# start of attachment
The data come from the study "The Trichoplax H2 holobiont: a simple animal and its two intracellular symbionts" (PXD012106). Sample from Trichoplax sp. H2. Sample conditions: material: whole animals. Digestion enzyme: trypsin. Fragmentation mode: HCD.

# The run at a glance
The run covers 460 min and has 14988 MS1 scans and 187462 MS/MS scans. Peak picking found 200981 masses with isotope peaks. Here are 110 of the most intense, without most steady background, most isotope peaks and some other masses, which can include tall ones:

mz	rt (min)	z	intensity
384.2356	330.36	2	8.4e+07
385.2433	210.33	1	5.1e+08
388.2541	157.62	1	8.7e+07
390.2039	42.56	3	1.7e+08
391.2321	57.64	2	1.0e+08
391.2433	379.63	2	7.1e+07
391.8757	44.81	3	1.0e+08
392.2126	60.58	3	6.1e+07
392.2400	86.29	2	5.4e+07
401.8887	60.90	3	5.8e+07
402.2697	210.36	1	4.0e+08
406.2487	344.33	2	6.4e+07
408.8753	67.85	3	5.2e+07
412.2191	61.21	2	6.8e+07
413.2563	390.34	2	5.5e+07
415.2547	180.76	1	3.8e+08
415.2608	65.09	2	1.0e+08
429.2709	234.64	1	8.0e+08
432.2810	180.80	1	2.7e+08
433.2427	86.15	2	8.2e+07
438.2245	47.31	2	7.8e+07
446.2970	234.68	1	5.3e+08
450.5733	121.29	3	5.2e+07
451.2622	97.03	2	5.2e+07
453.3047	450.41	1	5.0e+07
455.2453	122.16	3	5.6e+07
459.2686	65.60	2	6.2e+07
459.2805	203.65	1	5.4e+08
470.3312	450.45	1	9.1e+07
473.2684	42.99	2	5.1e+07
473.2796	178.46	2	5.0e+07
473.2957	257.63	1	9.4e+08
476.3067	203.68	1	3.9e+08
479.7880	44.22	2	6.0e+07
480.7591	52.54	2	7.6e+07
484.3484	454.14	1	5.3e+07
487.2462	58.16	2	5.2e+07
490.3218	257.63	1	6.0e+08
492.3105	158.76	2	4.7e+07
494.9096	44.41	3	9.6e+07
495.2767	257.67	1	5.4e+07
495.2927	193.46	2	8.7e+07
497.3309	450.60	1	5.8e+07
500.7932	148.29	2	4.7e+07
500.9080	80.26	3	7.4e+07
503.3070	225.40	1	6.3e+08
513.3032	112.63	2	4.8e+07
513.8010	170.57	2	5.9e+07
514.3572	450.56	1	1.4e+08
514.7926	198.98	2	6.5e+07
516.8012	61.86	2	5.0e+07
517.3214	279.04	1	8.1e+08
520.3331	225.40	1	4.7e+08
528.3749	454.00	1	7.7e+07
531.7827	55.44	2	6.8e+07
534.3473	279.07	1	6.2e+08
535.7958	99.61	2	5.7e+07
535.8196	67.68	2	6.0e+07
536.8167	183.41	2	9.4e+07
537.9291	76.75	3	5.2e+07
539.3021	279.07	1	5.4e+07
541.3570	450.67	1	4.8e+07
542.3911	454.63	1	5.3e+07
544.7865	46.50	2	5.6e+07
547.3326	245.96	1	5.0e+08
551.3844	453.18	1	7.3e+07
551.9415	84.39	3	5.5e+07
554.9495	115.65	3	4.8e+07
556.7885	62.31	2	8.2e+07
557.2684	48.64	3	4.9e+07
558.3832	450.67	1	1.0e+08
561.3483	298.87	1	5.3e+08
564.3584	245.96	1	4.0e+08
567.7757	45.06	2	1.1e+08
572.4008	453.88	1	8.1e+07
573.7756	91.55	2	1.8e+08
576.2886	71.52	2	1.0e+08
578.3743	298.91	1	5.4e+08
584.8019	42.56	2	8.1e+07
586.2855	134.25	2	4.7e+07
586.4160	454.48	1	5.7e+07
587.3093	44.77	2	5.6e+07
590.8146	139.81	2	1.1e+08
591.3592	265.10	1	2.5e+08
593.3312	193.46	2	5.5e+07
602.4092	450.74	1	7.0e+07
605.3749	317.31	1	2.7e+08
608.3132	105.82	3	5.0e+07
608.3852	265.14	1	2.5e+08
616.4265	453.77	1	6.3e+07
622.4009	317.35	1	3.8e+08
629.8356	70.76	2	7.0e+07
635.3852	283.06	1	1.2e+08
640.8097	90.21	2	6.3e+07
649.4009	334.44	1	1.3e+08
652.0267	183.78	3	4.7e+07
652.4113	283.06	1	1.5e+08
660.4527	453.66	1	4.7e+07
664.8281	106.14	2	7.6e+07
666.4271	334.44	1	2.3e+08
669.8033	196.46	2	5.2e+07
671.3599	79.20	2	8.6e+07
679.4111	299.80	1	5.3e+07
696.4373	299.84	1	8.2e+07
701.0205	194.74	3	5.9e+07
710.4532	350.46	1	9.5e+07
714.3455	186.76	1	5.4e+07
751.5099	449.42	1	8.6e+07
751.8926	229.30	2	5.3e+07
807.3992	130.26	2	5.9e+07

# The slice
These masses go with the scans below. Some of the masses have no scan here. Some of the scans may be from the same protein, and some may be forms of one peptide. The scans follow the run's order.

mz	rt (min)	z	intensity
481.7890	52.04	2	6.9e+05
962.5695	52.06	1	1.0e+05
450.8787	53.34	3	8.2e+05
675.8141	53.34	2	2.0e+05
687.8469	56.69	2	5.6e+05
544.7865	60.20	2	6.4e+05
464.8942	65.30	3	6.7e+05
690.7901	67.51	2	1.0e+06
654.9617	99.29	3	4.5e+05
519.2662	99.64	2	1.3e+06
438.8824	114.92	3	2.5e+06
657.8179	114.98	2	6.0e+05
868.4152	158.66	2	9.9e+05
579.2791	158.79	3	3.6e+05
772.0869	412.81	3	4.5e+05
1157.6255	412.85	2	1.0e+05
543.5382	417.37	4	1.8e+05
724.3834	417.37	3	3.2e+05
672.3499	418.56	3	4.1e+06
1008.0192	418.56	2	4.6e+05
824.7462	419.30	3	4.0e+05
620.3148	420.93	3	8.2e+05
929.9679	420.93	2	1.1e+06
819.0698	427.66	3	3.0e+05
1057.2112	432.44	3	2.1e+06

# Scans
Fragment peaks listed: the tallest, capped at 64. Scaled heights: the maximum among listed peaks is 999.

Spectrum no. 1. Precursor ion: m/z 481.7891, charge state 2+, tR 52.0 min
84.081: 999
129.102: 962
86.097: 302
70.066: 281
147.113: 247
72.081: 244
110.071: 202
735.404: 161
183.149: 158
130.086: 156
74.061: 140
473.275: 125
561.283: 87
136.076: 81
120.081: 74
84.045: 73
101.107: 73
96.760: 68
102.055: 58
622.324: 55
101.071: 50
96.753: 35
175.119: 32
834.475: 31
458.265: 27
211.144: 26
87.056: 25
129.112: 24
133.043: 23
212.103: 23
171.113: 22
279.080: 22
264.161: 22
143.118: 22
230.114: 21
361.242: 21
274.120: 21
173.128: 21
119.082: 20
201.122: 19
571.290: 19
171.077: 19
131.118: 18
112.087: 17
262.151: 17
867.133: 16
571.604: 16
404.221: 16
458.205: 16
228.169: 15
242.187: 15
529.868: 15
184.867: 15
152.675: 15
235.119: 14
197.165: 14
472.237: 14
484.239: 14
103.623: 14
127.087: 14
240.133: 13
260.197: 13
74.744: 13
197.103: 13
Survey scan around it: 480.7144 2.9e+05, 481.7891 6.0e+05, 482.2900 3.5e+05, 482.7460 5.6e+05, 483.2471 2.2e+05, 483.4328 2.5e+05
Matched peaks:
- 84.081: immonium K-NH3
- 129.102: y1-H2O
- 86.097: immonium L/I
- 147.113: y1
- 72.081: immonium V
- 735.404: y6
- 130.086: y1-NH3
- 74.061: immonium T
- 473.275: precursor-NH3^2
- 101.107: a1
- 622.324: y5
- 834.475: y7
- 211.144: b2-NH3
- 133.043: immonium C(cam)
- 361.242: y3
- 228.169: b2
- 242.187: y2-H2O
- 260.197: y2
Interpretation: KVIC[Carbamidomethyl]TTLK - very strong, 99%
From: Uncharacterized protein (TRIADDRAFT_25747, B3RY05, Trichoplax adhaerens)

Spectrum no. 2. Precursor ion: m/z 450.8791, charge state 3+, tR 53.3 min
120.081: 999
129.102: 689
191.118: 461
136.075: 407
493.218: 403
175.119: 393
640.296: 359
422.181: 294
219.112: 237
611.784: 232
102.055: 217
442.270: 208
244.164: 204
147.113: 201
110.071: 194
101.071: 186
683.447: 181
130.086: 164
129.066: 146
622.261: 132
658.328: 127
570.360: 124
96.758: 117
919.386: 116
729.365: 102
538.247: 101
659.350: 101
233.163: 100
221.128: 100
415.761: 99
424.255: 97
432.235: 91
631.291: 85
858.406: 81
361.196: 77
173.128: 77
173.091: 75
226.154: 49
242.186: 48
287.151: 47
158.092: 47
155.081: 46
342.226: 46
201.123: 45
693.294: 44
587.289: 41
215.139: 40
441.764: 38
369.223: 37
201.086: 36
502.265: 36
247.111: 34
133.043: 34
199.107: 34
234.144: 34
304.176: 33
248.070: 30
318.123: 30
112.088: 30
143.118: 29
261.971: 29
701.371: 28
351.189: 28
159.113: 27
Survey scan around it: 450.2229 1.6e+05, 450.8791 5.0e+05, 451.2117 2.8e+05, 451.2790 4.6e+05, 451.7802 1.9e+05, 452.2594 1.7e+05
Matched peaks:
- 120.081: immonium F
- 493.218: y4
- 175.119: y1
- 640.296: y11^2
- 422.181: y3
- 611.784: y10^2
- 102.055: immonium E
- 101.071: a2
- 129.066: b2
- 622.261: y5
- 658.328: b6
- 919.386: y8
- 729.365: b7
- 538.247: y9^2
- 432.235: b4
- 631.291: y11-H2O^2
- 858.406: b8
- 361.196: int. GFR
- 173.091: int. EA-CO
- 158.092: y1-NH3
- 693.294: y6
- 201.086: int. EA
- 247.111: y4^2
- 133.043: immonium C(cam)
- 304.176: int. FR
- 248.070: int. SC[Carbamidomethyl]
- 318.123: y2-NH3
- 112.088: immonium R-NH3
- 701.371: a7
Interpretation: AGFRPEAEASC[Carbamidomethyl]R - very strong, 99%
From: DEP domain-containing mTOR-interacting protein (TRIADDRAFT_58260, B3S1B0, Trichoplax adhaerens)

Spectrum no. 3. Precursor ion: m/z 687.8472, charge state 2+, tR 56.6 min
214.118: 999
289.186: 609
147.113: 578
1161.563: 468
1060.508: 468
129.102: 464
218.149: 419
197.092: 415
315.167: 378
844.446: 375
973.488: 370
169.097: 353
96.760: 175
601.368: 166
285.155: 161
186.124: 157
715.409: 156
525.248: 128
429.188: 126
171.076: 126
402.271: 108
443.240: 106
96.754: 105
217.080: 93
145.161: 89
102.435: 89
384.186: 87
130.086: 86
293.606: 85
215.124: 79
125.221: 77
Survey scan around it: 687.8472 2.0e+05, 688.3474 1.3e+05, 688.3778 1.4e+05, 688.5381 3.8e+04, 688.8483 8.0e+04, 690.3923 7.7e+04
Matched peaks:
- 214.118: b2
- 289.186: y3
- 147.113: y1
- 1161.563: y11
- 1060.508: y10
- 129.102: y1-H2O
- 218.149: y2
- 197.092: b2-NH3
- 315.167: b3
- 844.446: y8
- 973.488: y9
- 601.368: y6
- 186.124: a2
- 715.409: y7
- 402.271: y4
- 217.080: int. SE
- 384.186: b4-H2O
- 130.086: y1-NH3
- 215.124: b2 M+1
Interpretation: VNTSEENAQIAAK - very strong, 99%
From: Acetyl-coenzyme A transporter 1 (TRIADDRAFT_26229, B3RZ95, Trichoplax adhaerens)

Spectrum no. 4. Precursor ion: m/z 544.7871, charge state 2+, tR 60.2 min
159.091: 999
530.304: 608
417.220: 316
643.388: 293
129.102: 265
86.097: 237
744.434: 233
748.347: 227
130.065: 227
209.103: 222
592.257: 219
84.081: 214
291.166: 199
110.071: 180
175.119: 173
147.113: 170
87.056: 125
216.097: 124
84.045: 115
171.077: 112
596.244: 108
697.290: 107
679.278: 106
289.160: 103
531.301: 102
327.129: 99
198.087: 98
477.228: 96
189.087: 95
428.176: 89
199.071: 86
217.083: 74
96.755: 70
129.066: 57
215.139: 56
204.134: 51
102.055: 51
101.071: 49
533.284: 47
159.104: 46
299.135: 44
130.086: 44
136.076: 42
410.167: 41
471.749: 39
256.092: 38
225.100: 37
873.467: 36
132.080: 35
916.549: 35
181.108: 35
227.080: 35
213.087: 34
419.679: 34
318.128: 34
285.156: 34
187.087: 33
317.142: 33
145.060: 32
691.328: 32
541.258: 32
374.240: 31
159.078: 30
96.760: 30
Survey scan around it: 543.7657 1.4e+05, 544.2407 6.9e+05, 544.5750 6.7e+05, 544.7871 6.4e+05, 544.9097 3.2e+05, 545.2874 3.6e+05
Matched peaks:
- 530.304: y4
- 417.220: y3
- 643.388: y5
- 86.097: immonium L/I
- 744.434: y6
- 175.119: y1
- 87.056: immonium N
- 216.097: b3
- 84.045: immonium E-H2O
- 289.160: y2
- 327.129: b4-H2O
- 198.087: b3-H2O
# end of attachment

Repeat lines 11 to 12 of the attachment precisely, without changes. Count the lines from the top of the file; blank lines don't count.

391.8757	44.81	3	1.0e+08
392.2126	60.58	3	6.1e+07